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Jazz Movement Study: John Preus

by Chad Kouri

Chad Kouri, John Preus Jazz Movement Study #1, 2015

All images courtesy of the artist


September 12 marked the performance of John Preus, a musician and artist who's work exists in various overlapping realms including sculpture, music performance, public engagement, performance art, and poetry/spoken word, to name a few. Unlike the educational aspect of the Human Rhythm Project, with questions and conversations happening throughout, this event was mostly observational, opening up for one-on-one and group conversation at the end.

As the musicians set up, I notice that the instrumentation was mostly made up of elaborately constructed homemade instruments resembling a standup bass, vibraphone, clavichord, and various other auxiliary percussion.

Photographs of various instrument and seating details, all made by Preus and other members of the band


It's worth noting that Preus—with various collaborators—built the stage and box seating at the entrance to <em>The Freedom Principleem, where the day's performance and others have happened throughout the exhibition's run. The crowd seems a bit younger than at the previous events I have attended here. Various spectators explore the stage and sit around it with smirks and side-eyes, as giddy as school children at recess. “Can we sit on the swing!?” a middle-aged man asks, letting out a very emphatic giggle once granted permission. A bell is accidentally dropped by a woman while she passes the front of the stage. It bounces twice before being caught and reconcealed. And with that, Preus introduces himself as well as the others on stage, and the show begins.


Because of the extreme overlapping of various disciplines in Preus’s practice, I choose to graphically record the performance in a bit more of an experimental and abstract way.


With an array of unconventional drawing tools, I start to experiment, dipping different pieces into India ink and rubbing them onto paper.


A new technique arose as I put down the plastic fork and begin drawing with a pipe cleaner. Rather than holding it like a pencil or paint brush, I start bending and submerging various parts into the ink and twisting or rolling the wire across the paper. This movement opens up a whole new world of textures, progressions, and movements that wouldn’t be possible with the typical point-on-paper method of drawing.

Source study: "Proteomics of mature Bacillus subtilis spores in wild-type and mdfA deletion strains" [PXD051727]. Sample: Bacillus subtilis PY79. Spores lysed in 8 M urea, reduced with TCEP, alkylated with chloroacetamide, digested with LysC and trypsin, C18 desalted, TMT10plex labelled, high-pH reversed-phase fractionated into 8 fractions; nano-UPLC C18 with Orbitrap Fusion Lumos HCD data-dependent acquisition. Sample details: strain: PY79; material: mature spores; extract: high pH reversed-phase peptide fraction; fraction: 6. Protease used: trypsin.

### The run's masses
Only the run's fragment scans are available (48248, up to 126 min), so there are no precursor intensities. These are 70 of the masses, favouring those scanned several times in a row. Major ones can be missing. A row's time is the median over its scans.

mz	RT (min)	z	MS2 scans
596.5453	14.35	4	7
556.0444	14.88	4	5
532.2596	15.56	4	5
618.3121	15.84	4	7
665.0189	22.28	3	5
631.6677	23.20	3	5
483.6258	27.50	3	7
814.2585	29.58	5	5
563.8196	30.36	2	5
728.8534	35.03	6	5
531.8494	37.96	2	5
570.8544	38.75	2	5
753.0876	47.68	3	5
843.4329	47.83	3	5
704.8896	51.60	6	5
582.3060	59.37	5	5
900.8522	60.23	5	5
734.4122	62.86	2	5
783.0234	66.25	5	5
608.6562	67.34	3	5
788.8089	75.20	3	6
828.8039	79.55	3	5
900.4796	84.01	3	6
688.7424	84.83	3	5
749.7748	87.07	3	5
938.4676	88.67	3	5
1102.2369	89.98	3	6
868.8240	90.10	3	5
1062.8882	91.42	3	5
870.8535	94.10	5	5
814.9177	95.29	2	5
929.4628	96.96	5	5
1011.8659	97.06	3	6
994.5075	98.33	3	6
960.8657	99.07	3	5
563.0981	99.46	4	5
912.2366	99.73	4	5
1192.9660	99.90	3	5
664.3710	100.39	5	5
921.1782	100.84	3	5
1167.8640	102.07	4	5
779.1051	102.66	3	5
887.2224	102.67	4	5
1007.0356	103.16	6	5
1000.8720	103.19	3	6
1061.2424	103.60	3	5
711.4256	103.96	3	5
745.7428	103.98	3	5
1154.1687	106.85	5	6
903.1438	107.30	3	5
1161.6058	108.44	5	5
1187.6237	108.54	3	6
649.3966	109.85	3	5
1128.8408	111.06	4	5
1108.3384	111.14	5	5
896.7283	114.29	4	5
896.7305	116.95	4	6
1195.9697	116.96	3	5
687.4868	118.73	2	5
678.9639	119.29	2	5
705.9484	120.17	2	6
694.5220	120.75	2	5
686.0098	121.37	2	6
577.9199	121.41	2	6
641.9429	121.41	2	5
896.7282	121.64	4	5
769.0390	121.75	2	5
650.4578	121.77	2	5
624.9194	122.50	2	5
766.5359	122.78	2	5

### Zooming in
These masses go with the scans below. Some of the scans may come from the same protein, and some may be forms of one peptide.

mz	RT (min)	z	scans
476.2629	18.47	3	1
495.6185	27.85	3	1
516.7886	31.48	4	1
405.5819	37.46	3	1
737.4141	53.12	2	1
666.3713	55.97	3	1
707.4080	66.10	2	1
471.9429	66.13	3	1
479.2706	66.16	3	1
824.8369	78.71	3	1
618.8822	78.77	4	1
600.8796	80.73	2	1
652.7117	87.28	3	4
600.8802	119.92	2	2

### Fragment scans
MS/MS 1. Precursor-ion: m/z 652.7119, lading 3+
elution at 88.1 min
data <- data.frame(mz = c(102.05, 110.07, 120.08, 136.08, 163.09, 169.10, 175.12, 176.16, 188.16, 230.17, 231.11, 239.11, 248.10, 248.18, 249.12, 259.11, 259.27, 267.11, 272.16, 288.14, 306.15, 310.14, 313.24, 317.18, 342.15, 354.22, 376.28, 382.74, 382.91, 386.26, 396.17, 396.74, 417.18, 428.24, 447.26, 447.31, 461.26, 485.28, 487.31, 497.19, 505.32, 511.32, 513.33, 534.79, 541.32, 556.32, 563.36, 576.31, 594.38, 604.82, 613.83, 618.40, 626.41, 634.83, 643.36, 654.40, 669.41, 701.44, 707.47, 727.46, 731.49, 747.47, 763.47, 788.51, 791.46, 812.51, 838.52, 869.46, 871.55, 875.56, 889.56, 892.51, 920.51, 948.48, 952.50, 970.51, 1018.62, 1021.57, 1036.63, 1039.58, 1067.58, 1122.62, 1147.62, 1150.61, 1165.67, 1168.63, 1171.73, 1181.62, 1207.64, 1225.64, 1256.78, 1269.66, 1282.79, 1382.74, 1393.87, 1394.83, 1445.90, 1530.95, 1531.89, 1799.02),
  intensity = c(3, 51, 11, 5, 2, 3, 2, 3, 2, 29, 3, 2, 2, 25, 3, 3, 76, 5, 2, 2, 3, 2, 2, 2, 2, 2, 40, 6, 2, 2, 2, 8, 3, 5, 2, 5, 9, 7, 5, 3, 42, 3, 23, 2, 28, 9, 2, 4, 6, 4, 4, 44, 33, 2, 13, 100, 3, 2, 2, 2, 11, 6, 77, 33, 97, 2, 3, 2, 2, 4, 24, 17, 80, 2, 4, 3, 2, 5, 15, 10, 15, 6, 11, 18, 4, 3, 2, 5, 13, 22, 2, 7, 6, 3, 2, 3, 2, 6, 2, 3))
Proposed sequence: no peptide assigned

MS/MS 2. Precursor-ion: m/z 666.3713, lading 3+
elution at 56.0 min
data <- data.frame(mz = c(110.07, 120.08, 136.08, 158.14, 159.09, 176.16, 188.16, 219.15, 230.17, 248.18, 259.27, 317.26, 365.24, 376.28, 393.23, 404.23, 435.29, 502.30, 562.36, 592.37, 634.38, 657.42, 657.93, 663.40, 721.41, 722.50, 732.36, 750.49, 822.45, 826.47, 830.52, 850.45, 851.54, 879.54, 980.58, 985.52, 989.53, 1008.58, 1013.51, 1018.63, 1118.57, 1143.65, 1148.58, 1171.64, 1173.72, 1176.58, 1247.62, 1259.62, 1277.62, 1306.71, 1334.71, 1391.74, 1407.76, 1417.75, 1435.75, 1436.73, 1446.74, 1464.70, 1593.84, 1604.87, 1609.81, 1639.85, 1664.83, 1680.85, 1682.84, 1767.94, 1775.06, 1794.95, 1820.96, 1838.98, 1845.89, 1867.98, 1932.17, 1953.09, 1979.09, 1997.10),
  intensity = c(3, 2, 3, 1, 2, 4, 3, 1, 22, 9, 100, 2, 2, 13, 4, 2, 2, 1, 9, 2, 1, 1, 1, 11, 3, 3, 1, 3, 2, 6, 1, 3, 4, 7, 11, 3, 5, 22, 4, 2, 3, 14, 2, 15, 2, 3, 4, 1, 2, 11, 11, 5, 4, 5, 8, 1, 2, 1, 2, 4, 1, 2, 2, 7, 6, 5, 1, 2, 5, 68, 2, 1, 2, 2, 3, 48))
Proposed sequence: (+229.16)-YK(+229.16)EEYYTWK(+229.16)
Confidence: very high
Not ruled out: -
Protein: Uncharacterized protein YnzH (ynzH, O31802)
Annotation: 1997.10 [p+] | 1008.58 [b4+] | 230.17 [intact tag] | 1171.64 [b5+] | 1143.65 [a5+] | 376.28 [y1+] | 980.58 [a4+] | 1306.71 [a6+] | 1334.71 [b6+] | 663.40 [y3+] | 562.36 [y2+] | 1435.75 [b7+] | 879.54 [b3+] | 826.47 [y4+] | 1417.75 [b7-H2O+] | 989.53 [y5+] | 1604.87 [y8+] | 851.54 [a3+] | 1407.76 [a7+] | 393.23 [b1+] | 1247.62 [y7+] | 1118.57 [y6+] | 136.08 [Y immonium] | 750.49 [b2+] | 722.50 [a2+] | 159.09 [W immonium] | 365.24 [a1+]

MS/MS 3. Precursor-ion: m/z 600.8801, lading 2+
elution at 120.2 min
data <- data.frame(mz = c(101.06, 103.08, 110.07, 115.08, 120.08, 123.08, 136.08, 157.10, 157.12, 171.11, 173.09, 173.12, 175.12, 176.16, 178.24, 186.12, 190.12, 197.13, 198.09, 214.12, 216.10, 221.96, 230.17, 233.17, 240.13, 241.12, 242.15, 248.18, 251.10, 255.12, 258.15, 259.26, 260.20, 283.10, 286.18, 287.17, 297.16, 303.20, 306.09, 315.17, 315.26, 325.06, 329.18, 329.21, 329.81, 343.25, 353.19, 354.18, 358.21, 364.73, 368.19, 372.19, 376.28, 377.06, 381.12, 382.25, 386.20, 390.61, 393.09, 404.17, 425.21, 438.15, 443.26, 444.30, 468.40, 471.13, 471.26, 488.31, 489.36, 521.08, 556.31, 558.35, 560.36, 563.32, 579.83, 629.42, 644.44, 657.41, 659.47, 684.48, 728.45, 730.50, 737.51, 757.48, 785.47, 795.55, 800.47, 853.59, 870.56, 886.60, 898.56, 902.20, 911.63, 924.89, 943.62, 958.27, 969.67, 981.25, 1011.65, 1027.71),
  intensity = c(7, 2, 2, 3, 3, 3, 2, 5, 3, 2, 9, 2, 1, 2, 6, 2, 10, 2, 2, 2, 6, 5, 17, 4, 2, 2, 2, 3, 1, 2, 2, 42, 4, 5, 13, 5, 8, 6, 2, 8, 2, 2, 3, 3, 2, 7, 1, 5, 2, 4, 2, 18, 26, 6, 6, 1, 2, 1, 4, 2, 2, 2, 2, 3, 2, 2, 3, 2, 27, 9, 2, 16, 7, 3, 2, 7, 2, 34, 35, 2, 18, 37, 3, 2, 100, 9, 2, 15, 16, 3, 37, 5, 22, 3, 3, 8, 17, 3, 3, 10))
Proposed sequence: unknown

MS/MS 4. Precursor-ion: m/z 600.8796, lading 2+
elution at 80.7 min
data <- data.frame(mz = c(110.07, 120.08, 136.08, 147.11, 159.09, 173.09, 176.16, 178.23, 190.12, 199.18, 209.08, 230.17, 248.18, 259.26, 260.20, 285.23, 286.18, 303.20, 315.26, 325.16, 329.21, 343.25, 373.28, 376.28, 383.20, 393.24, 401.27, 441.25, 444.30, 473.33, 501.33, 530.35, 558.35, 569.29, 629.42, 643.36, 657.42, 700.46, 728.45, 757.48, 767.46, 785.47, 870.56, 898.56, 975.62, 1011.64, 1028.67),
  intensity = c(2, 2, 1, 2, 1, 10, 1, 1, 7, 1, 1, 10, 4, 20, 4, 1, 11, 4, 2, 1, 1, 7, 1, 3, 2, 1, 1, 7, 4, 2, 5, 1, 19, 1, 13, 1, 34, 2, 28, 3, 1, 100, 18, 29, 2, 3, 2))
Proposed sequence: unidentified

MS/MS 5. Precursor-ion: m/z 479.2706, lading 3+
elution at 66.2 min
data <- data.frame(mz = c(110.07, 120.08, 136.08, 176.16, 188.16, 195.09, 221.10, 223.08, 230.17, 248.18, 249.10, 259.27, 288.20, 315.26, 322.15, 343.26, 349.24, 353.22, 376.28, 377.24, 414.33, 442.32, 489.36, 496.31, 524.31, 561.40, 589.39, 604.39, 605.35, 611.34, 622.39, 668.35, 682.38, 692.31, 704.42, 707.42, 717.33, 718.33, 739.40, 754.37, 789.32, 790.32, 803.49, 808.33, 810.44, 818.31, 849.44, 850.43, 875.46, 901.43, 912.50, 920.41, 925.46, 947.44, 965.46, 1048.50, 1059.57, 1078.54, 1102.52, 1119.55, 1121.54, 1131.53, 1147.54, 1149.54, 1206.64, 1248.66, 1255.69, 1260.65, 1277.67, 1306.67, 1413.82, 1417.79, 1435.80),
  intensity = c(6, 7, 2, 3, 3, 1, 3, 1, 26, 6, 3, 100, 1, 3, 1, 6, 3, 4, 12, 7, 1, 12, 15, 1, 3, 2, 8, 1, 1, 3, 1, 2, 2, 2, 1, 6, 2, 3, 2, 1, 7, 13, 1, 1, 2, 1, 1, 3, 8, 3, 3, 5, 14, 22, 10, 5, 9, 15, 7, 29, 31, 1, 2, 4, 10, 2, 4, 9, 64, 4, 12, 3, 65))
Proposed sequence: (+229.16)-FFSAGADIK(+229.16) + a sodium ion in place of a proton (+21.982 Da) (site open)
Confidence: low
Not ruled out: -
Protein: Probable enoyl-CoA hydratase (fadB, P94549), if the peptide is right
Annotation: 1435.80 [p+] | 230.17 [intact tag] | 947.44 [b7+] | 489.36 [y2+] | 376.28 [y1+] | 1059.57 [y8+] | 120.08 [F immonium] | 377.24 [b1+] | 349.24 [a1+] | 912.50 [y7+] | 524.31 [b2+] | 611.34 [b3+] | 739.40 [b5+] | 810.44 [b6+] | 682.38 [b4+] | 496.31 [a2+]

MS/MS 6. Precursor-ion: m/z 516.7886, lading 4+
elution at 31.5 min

After the live performance, I return to my studio to finish the works. I photograph, crop, and collage these drawings together with other various photographs that represent the ongoing deconstruction of an old wooden chair, which occurred at the very front of the stage during the entire musical performance. Transitions in the music were dictated by moments during the disassembly of this chair. For example, as the final piece of the back was disassembled, the musicians transitioned from free form soundscapes to a more articulated and specific cadence and momentum (you can really start to hear this chair deconstruction and how it affected the music at about 50 minutes into the performance audio included above). This element of chance opened my mind up to experimenting with different techniques within the typical jazz movement study drawings system I have established over the years, specifically the inclusion of digital manipulation and collaging of drawings with photographs. The all black-and-white execution is an ode to Fluxus, a movement involving an international network of artists, composers, and designers known for blending different artistic media and disciplines—which I feel Preus's work and perspective very much aligns with. The outcome of these studies wouldn't suit just any performance, but I feel that they succeeded in giving a strong visual representation of Preus's MCA performance, as well as his cross-disciplinary practice.

Chad Kouri, John Preus Jazz Movement Study #2, 2015